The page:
A Sunrise Beach Fire Protection District board member wants the district to pay the legal costs of his attempt to oust a fellow board member.
Robert Hemen, SBFPD Board Treasurer, made the request at the board's Monday, Jan. 21 meeting.
The costs Hemen referred to were incurred after he filed a petition in 2018, as a member of the district, against the district, in an effort to oust SBFPD Board Secretary Denise Dill, by questioning the validity of her position. Dill was appointed by a majority of the district board in 2016 to fill the term of outgoing board member Robert Smithey. But Hemen contended that Dill should have later run for election to the position.
At the Jan. 21 meeting, Hemen said he would have been fine if Dill were elected to the board, but he wanted her to resign and then run for election.
The district filed a suit against Hemen and his claim. Judge Kenneth Hayden rendered his ruling on that case stating that Dill would continue to serve as a member of the fire board because, according to state statute, she was legally appointed, and no successor had been duly elected or appointed and qualified.
At the Monday, Jan. 21 meeting, Hemen requested the district pay him back $9,700 that he spent, as a citizen, on attorney fees to fight the district.
“All you [Dill] had to do was resign and then run for re-election,” Hemen said in a recording of the board meeting. He said the district spent more than $80,000 in legal costs, and is still going to have an election. "Just think how we could have used that money for our firefighters or our community," he said.
The amount that Hemen contends the district has spent on legal fees over his petition for Dill's removal could not be confirmed. However, the board has incurred tens of thousands of dollars in legal fees responding to and battling Hemen’s actions. These costs have been adding up since before Chief Dennis Reilly resigned, in 2018.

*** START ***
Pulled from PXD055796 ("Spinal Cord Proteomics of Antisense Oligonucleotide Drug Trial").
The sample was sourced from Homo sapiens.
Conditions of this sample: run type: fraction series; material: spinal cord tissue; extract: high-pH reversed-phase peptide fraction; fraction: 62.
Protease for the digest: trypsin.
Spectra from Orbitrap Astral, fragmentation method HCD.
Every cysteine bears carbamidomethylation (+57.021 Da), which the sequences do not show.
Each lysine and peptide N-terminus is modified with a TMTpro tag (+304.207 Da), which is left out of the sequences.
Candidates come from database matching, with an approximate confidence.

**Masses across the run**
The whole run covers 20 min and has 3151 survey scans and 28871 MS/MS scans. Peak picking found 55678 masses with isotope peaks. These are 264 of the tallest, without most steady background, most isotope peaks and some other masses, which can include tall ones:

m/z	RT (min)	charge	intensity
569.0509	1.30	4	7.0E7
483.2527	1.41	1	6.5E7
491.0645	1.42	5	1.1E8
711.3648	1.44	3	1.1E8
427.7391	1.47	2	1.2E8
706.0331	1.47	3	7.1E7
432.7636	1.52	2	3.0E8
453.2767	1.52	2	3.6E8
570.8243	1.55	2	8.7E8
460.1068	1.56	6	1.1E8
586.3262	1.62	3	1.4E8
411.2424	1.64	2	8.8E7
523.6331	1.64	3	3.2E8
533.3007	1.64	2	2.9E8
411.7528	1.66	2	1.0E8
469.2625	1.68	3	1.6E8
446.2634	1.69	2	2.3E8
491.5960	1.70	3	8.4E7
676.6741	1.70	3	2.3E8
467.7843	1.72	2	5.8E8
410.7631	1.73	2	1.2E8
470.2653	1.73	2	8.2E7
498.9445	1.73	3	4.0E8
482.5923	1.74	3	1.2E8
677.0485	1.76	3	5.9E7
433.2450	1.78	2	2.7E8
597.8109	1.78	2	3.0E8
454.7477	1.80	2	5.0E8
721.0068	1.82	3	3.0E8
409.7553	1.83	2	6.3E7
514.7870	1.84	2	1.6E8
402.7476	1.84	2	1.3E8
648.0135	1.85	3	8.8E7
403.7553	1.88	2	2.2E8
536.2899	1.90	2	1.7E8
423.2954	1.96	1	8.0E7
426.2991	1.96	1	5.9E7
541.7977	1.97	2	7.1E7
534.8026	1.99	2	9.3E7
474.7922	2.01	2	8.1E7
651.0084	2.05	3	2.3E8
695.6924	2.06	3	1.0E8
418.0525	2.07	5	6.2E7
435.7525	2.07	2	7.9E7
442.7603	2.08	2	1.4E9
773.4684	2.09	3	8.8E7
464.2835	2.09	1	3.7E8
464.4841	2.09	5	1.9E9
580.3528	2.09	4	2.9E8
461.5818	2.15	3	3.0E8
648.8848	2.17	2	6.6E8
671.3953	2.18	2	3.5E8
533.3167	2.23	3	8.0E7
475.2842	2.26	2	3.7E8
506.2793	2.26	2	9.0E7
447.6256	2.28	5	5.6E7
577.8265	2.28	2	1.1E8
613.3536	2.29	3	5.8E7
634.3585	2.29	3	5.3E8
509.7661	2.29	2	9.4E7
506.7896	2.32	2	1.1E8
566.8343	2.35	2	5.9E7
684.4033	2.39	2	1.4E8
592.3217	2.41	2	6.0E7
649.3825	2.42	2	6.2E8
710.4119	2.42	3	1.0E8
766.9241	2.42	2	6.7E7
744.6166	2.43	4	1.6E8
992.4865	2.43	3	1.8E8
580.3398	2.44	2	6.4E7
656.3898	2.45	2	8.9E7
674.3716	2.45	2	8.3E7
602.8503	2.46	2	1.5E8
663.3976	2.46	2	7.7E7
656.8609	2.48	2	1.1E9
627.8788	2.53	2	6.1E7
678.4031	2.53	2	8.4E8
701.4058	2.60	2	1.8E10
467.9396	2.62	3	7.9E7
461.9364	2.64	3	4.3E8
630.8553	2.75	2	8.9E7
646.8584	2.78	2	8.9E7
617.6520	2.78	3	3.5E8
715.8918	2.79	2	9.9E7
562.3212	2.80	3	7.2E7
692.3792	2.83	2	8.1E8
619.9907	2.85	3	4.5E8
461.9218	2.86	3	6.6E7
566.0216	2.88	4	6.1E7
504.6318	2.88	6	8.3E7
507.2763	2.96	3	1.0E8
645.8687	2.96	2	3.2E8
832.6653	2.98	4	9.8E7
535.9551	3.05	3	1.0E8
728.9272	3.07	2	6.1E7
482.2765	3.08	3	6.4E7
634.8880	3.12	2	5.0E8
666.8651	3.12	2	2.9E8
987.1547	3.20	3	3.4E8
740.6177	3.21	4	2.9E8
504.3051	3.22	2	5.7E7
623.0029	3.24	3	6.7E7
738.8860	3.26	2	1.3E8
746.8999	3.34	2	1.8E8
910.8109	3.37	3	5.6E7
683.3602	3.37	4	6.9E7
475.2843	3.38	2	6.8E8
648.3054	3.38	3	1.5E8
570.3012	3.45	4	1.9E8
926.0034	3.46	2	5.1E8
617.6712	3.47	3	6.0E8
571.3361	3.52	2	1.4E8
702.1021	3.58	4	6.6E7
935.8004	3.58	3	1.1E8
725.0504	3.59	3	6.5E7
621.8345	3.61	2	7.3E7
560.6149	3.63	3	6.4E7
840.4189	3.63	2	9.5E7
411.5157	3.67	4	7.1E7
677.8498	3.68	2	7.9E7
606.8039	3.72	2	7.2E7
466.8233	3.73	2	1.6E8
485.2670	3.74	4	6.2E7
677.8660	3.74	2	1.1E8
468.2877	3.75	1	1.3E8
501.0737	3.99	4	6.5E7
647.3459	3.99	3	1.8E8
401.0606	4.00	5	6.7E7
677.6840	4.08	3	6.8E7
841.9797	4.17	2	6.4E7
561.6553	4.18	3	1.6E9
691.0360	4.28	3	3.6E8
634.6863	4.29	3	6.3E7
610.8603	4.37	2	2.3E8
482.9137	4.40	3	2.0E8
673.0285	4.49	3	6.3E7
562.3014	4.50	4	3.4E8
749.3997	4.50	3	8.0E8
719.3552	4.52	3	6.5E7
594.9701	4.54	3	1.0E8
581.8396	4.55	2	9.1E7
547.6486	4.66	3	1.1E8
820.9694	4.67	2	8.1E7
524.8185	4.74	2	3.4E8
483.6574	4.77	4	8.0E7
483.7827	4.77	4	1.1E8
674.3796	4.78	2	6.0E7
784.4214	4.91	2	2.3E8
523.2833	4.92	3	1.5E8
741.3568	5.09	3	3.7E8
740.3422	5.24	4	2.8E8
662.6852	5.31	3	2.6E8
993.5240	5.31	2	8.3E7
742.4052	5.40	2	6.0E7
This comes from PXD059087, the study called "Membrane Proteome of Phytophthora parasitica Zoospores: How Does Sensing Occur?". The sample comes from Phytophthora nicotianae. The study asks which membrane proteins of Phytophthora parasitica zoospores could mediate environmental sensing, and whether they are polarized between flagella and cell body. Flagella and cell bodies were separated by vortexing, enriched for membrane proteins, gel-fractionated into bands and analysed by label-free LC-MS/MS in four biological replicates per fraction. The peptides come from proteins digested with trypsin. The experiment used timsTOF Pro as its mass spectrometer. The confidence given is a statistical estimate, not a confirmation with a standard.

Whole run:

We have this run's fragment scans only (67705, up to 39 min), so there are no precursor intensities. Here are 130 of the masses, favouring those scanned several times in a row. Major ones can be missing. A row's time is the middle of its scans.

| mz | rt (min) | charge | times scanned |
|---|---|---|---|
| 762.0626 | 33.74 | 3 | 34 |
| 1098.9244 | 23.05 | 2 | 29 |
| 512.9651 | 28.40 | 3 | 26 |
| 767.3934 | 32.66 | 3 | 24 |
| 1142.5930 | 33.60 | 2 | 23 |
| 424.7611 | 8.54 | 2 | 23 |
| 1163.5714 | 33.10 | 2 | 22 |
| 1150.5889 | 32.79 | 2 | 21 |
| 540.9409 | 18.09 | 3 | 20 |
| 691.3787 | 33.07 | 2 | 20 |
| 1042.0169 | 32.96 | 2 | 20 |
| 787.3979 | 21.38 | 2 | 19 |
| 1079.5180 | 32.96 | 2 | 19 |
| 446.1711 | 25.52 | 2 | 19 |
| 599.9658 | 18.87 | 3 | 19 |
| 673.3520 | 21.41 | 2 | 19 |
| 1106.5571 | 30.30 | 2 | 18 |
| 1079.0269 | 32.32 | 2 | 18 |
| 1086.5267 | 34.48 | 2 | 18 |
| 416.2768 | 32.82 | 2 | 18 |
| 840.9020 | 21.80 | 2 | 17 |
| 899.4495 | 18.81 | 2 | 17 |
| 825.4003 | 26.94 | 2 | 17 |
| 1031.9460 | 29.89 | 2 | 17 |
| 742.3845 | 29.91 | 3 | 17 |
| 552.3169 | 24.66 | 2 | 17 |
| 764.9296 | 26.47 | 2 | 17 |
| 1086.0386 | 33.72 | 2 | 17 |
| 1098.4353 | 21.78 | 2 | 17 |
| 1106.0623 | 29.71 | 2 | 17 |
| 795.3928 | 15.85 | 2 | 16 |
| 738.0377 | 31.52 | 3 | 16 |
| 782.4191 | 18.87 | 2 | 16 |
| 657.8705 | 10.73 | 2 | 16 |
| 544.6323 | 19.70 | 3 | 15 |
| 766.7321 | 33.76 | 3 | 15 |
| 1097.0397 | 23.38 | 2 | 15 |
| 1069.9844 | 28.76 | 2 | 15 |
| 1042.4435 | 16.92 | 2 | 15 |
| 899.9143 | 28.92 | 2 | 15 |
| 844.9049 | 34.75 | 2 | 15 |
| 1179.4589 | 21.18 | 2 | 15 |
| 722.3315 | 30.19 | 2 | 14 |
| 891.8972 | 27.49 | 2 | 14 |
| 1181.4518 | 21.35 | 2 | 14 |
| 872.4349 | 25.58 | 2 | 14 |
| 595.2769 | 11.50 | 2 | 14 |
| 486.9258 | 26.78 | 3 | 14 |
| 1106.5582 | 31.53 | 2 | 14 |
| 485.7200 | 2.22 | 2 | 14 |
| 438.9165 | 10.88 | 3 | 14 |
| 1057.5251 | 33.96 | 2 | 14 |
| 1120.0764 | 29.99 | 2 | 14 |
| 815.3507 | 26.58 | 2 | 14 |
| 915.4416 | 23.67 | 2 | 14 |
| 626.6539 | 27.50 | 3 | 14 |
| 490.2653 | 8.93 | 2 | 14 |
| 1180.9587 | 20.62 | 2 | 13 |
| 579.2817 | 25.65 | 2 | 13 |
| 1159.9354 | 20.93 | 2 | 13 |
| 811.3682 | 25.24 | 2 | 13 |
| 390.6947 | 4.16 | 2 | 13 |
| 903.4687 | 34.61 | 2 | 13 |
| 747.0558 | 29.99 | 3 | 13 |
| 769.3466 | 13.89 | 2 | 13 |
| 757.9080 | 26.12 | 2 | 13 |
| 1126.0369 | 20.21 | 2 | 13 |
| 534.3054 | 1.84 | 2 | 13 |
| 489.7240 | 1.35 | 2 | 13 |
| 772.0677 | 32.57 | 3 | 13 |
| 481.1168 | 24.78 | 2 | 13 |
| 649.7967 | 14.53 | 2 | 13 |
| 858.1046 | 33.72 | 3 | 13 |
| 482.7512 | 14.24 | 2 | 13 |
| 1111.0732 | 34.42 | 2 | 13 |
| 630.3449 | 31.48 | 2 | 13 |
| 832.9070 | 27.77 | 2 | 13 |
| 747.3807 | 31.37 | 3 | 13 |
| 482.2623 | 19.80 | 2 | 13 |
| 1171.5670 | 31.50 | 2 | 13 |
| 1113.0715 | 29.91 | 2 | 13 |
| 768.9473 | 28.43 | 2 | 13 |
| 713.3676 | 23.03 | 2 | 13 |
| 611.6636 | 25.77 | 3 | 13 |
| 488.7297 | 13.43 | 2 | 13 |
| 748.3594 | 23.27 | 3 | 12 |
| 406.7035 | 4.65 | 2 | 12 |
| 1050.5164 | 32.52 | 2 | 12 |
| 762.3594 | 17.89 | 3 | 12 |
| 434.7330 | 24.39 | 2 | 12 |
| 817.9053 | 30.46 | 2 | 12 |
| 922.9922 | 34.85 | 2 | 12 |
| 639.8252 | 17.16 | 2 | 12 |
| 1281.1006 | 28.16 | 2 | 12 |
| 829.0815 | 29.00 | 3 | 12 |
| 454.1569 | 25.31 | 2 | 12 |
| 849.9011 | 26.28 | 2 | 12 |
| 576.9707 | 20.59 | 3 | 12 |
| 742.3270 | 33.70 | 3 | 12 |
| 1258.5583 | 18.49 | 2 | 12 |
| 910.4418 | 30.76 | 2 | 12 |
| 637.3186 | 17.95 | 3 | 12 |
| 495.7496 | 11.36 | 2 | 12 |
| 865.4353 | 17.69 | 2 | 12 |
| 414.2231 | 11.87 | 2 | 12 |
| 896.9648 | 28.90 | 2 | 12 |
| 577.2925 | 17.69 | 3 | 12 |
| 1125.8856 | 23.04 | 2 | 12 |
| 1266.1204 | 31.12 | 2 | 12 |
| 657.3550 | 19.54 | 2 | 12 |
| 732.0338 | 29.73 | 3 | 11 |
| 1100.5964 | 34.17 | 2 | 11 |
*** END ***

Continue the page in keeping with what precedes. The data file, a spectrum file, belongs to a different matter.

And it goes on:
Hemen also questioned how the board paid bills during Board Secretary Brian Layman’s temporary resignation. At that time there were only two board members and he (Hemen) did not vote to pay some of the bills.
“I have not seen approval anywhere in the minutes to pay those bills,” Hemen said.
Layman resigned a few days after former SBFPD Chief Dennis Reilly resigned. Reilly resigned due to alleged harassment and bullying by Hemen. Layman said the reason for his resignation was due to comments made by Hemen that made him fear for his family’s safety. Hemen denied both accusations. A letter released by SBFPD Attorney Tom Lorraine stated that both Dill and Layman witnessed the comments.
After announcing his resignation, Layman reversed course and decided to continue serving on the board. According to Lorraine, Layman was able to continue as board president because the board had not officially accepted his resignation. Actions taken by the board require a majority and Layman and Dill both signed to pay the bills that Hemen referred to.
“I know the district has the money to pay my legal costs in reserve. You could pay me tonight,” Hemen said. Following Hemen’s comments, there were no comments from the board or the public regarding Hemen’s request or comments.